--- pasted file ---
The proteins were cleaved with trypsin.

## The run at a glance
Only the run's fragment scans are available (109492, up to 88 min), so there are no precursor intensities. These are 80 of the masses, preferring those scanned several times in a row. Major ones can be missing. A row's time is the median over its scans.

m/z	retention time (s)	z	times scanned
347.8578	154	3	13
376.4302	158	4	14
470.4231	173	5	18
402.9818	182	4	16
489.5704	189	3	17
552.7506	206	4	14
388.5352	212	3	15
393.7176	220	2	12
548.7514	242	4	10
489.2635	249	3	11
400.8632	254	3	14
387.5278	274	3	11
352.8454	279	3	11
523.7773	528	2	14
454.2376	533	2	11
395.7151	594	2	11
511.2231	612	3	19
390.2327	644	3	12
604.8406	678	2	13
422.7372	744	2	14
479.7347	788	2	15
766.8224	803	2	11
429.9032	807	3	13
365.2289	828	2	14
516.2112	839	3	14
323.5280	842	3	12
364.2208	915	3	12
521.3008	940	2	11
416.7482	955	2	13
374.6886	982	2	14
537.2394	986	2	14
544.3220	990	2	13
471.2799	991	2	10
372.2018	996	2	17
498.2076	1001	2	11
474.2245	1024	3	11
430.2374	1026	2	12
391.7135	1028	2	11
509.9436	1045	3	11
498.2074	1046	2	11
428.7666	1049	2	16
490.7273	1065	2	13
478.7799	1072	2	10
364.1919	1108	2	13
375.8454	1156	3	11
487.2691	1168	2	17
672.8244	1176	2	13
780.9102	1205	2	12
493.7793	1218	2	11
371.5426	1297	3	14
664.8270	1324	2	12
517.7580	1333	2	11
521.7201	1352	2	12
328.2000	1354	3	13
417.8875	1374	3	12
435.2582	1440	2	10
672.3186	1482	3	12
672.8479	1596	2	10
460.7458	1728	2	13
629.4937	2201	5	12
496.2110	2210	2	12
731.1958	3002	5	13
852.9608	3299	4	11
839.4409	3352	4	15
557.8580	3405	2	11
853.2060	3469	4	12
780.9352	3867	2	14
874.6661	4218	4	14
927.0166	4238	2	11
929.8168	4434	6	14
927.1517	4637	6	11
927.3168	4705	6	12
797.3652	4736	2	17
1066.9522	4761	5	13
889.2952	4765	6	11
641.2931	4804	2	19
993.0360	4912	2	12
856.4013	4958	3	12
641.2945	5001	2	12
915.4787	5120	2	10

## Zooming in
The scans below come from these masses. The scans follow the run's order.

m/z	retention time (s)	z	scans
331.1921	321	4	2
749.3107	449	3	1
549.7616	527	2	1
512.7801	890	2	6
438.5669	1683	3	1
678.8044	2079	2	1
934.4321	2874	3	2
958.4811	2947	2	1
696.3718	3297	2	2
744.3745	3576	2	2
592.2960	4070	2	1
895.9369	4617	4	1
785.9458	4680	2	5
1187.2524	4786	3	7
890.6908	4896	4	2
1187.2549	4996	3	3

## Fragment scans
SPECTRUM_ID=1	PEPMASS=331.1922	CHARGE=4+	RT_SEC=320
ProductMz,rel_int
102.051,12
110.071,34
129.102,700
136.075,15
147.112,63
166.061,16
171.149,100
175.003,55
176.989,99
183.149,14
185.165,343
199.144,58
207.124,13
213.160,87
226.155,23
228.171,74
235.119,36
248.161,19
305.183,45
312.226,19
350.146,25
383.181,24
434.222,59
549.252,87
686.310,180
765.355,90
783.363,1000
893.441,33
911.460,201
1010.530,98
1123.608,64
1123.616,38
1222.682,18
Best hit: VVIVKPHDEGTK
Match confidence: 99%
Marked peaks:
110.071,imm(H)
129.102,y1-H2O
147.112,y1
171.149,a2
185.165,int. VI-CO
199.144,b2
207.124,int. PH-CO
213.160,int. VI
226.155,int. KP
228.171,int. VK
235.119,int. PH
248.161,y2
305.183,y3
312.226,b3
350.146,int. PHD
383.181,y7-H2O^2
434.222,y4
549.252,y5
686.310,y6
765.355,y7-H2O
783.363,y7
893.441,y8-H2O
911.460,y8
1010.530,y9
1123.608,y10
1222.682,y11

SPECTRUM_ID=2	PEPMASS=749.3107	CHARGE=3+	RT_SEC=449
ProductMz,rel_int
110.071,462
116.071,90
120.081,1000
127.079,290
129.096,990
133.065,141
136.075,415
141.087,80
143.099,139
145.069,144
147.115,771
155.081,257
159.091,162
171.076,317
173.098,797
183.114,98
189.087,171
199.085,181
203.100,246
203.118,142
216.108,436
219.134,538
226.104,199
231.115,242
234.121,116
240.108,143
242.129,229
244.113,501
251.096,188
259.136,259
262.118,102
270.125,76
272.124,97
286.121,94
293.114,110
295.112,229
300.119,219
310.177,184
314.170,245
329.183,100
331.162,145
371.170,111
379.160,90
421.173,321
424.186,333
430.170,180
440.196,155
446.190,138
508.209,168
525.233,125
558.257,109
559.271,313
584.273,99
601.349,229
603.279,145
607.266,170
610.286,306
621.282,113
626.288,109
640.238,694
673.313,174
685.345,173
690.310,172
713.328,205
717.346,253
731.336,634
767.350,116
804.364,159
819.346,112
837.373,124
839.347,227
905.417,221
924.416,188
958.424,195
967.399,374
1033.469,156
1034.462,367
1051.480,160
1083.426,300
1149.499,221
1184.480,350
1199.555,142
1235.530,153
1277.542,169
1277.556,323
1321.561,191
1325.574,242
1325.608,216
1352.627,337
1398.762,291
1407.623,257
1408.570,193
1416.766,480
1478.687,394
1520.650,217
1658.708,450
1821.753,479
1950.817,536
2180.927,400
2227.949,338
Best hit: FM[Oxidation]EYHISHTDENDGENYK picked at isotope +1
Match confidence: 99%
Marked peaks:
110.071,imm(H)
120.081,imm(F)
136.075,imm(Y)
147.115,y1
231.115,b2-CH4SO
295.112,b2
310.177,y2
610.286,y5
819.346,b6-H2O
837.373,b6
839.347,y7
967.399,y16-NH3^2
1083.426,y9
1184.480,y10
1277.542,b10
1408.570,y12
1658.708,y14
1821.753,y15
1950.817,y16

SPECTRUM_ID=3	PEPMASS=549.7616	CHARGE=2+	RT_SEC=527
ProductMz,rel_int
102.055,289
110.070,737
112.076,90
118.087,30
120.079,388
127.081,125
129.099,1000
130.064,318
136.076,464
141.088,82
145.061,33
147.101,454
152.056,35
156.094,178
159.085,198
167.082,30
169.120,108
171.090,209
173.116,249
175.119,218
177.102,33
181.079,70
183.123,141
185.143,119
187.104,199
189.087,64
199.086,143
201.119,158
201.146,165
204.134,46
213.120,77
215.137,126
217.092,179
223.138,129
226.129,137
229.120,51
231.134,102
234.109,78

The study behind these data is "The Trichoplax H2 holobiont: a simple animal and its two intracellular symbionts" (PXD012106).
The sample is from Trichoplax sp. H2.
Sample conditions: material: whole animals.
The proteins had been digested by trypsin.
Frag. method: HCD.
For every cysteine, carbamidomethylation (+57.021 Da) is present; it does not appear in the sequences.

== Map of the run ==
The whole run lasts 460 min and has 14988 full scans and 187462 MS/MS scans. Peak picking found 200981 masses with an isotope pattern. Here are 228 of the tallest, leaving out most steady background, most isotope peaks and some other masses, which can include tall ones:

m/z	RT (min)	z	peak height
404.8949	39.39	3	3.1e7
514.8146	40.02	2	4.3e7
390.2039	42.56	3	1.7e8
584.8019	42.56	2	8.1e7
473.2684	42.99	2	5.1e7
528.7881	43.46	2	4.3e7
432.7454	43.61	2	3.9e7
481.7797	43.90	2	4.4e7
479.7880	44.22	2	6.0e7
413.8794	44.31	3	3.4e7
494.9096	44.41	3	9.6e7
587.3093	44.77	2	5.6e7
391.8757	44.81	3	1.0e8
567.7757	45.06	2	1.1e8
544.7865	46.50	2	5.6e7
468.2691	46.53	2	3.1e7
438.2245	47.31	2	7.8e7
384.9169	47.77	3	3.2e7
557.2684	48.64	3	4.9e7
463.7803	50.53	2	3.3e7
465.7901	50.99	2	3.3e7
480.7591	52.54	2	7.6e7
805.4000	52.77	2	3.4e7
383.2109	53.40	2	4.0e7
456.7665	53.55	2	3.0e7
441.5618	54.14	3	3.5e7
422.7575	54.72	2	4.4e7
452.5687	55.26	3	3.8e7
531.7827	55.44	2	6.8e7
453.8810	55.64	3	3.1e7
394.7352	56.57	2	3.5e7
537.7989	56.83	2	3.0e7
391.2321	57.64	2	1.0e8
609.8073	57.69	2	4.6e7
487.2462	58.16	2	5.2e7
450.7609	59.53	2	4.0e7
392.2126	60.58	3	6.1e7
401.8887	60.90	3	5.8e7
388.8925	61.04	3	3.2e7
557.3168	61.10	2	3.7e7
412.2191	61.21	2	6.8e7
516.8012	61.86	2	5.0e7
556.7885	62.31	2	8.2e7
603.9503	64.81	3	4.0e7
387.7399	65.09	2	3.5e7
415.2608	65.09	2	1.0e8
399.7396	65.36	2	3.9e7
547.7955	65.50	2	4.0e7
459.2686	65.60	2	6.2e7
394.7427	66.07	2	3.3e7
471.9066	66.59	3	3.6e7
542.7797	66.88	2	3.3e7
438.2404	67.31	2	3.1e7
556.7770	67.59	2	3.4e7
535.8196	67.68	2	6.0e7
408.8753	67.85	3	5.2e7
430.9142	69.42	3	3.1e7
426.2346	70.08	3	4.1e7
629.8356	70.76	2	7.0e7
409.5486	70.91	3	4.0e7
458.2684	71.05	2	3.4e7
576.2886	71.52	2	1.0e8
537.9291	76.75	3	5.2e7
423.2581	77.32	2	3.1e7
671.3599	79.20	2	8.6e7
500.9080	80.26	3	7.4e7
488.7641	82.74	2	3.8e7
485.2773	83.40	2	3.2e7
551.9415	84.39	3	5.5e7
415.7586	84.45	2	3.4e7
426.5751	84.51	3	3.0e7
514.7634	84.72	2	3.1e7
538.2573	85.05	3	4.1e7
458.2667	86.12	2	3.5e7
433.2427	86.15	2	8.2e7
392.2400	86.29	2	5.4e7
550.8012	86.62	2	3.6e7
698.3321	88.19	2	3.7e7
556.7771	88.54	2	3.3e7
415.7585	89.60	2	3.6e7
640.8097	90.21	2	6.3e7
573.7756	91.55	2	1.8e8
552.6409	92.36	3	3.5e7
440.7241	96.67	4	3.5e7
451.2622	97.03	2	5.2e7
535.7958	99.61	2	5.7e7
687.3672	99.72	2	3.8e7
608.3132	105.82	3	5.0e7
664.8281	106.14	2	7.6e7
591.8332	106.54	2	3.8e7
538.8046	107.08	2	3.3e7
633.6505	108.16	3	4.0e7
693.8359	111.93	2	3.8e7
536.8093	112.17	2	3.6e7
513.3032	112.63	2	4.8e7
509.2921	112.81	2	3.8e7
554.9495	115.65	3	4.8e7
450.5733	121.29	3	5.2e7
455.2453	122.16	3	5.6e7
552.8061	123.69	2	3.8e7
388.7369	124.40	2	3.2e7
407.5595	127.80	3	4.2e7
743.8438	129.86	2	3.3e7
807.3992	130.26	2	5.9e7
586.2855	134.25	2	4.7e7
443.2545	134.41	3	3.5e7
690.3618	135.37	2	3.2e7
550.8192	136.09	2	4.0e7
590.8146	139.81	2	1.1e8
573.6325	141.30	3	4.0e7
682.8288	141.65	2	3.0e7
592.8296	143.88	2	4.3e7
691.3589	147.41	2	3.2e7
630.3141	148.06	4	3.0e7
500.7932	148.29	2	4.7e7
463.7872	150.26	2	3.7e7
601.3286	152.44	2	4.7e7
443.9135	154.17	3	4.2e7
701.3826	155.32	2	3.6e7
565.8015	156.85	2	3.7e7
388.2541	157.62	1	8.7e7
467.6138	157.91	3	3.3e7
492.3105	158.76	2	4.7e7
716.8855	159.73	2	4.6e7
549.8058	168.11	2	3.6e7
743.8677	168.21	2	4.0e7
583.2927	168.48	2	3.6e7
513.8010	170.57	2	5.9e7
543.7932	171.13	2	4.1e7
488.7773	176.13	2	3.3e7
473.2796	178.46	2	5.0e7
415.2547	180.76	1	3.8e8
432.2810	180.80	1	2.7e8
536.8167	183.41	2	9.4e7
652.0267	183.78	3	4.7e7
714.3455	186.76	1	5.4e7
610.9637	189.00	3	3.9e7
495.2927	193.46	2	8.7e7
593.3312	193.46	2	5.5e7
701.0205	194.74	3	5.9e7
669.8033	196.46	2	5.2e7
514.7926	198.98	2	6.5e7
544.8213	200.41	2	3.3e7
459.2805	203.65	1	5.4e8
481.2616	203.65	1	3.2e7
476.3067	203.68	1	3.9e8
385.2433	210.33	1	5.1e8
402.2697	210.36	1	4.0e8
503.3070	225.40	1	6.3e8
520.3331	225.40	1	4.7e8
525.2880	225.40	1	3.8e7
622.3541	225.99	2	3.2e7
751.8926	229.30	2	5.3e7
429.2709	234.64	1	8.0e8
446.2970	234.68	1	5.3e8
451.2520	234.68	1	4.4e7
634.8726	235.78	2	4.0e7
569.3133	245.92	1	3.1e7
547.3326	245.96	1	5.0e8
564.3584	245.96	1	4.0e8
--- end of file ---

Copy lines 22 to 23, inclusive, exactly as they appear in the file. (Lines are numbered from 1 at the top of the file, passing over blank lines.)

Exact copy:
390.2327	644	3	12
604.8406	678	2	13